Welcome to the wonderfully twisted world of the krimi—perhaps the least explored avenue of the horror genre. The krimi films (the name taken from the term taschenkrimi—German for “pocket crime novel”) were made in West Germany—starting with Fellowship of the Frog in 1959—and adapted from the novels of prolific Brit thriller writer Edgar Wallace, who died in Hollywood in 1932 while working on King Kong. The truly odd thing about them is that they’re all set in England—conveyed via stock shots of Tower Bridge, pictures of Queen Elizabeth on the walls, the chimes of Big Ben on the soundtrack and sometimes by giving the hero an MG to drive (usually with the steering wheel on the wrong side). And yet they’re impossibly German in tone and execution. While seeming tame today, they were over-the-top at the time. The word “lurid” comes to mind.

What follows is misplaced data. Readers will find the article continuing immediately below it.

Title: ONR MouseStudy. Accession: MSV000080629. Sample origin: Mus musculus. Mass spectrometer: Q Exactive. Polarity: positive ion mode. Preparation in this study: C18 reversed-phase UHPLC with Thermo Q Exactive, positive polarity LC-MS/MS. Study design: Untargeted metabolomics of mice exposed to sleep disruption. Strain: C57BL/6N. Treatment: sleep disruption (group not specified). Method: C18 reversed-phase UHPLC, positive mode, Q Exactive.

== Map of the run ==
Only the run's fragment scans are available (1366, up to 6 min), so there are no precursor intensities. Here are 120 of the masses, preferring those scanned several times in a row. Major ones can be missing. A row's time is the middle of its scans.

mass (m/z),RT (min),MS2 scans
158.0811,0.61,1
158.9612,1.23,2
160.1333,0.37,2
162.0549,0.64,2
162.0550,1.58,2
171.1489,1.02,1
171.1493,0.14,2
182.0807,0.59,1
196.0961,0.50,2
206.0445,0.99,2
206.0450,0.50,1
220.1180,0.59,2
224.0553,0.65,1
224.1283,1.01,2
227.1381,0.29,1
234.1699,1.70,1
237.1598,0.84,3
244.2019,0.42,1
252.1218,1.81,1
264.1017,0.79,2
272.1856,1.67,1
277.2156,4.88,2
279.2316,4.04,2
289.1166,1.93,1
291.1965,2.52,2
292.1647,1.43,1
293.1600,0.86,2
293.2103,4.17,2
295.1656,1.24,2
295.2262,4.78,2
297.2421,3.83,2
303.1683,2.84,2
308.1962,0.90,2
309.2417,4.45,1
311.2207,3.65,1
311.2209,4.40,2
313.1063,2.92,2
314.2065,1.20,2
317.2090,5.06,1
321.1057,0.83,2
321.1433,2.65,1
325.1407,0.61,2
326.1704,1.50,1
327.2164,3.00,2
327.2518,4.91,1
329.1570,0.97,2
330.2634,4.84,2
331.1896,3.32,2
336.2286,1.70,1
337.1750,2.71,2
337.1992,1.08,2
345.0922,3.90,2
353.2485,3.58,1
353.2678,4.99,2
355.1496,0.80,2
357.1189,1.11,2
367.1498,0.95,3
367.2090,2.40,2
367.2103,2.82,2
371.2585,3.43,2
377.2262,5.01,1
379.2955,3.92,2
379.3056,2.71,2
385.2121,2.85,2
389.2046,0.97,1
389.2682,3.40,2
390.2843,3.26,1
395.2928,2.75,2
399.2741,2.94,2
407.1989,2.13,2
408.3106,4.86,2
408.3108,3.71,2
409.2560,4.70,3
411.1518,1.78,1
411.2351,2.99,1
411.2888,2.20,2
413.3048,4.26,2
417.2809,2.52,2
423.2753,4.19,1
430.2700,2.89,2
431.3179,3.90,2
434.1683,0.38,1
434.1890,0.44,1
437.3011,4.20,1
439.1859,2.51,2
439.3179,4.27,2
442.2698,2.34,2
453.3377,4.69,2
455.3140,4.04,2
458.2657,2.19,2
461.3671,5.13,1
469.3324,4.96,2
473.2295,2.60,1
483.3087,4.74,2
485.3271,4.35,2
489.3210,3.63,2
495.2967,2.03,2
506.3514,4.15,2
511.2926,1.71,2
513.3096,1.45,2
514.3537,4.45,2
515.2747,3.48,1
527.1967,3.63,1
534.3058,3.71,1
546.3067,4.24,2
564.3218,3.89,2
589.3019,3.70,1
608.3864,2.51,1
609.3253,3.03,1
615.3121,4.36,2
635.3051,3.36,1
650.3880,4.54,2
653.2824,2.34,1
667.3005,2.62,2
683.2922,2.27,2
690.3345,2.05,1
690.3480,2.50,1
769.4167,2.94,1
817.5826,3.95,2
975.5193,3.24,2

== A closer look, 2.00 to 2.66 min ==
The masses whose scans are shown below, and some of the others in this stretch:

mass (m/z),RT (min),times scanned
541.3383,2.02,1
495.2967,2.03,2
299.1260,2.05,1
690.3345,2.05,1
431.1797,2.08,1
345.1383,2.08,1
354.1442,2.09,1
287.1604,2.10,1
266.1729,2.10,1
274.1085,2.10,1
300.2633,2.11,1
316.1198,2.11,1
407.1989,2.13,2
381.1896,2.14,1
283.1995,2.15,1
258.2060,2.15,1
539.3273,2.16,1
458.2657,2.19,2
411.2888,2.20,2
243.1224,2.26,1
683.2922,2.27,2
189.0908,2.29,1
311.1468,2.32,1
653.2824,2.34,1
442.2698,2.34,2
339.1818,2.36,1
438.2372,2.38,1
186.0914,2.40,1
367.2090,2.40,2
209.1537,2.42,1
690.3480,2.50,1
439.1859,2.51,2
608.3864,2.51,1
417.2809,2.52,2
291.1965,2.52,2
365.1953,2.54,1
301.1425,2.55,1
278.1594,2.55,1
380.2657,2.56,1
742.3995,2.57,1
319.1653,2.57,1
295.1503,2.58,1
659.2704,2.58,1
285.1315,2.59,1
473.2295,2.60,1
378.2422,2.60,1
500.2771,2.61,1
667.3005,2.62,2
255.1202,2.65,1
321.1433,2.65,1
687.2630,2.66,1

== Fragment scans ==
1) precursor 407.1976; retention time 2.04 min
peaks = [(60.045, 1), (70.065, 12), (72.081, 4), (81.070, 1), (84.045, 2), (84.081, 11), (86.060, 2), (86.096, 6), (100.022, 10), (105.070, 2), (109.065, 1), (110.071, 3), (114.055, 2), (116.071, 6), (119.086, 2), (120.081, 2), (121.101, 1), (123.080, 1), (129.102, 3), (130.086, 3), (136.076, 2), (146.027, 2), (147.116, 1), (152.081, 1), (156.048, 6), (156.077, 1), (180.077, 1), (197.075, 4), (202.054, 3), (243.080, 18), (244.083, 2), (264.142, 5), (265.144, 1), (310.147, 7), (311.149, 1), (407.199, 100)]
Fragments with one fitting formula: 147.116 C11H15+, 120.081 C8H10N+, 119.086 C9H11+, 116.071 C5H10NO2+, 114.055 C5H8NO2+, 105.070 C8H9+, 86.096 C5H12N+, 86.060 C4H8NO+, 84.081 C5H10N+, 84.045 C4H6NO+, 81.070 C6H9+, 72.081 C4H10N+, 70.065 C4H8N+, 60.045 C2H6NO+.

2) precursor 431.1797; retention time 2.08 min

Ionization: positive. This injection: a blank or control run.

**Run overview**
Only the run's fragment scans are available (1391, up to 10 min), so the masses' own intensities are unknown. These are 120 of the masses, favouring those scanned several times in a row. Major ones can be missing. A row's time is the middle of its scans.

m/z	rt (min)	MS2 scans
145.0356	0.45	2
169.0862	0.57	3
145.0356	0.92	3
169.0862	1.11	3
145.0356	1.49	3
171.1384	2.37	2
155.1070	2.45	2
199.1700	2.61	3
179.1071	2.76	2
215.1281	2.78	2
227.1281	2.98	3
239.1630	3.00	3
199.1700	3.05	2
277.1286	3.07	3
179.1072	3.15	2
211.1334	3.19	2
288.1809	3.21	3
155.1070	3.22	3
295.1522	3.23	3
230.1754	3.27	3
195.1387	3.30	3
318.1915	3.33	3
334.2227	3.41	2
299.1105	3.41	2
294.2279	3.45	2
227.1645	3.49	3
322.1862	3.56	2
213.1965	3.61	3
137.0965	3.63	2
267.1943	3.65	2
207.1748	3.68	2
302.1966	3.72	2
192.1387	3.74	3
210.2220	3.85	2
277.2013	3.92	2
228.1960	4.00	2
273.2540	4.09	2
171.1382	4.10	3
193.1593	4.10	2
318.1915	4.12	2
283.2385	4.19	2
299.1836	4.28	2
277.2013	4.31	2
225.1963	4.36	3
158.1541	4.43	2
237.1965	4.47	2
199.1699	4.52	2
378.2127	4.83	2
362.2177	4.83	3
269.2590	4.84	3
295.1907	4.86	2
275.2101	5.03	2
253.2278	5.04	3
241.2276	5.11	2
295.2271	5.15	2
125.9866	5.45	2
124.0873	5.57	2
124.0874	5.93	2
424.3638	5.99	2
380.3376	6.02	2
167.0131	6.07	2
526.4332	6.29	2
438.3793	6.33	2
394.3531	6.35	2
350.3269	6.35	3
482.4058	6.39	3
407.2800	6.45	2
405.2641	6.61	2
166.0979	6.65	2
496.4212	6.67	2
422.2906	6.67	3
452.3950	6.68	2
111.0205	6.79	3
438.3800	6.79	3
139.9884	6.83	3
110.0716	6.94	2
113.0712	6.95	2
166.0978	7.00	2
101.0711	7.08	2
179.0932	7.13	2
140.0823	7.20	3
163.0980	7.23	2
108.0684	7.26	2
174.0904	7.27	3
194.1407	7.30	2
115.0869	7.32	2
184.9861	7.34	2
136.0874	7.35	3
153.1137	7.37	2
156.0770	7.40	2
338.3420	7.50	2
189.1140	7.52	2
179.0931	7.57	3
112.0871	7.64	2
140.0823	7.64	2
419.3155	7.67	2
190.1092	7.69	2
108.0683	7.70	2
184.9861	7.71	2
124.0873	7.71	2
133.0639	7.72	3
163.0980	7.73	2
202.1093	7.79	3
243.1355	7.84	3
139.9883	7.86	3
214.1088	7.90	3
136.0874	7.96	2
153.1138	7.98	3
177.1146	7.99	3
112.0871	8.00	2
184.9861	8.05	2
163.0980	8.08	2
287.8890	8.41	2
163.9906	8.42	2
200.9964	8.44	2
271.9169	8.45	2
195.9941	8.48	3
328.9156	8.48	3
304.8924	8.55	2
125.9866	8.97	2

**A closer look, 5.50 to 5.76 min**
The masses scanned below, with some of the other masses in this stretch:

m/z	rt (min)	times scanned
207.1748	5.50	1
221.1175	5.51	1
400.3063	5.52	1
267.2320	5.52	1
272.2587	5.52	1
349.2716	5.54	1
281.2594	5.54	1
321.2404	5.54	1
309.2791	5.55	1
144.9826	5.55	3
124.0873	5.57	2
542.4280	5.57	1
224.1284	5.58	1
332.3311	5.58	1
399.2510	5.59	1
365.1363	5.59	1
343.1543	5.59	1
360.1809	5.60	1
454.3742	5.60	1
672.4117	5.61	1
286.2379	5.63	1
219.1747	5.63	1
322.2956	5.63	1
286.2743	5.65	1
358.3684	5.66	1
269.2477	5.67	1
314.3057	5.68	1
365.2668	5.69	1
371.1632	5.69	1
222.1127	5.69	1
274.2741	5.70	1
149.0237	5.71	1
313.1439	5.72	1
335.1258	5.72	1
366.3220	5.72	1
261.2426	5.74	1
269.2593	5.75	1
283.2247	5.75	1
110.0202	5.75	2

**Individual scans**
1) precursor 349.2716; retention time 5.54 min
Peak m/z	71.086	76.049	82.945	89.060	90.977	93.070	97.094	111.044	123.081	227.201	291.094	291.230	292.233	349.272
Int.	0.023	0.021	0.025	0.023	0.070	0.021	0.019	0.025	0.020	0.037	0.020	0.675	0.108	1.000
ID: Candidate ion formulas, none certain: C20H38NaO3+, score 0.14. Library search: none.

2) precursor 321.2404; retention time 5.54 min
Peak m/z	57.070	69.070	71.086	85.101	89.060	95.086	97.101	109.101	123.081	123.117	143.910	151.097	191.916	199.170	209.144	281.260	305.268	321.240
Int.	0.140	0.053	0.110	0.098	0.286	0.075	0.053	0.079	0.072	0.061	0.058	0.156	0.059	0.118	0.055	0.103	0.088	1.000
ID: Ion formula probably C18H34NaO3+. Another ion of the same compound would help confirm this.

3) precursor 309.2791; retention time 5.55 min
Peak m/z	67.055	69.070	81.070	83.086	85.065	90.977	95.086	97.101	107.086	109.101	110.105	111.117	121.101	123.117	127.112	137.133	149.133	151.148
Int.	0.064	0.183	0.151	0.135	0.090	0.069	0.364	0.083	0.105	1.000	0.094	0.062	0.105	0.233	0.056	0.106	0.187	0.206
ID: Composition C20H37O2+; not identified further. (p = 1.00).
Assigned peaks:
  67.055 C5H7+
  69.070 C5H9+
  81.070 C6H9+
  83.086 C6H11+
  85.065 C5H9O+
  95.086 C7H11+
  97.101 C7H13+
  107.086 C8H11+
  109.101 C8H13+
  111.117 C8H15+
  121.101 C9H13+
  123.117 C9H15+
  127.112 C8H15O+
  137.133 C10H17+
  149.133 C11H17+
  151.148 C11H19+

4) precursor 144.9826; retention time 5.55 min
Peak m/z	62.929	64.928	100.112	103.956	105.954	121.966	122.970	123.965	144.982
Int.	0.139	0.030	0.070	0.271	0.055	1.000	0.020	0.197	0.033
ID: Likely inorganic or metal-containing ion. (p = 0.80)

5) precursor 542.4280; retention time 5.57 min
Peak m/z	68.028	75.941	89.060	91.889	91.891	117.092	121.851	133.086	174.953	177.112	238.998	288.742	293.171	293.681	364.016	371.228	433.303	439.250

The 1962 The Door With Seven Locks is perhaps the best example of the series and my personal favorite. (I wrote an essay on it for the British Film Institute’s book on European horror movies last year.) In terms of story, it’s a surprisingly faithful adaptation of Wallace’s 1926 novel, but in typical krimi fashion, embellishments are made. These range from the merely upped violence of always handy machine guns to the fantasticated addition of a mad scientist with a subterranean lab and the dream of grafting a man’s head onto the body of an ape. (The scientist exists in the book, but in much milder form.) Other touches (the most bizarre chair you’re ever likely to see) are often just odd—including the comedy bits for Eddi Arent, who was apparently popular in West Germany. Maybe they’re little more than curios, but they’re trashy fun curios.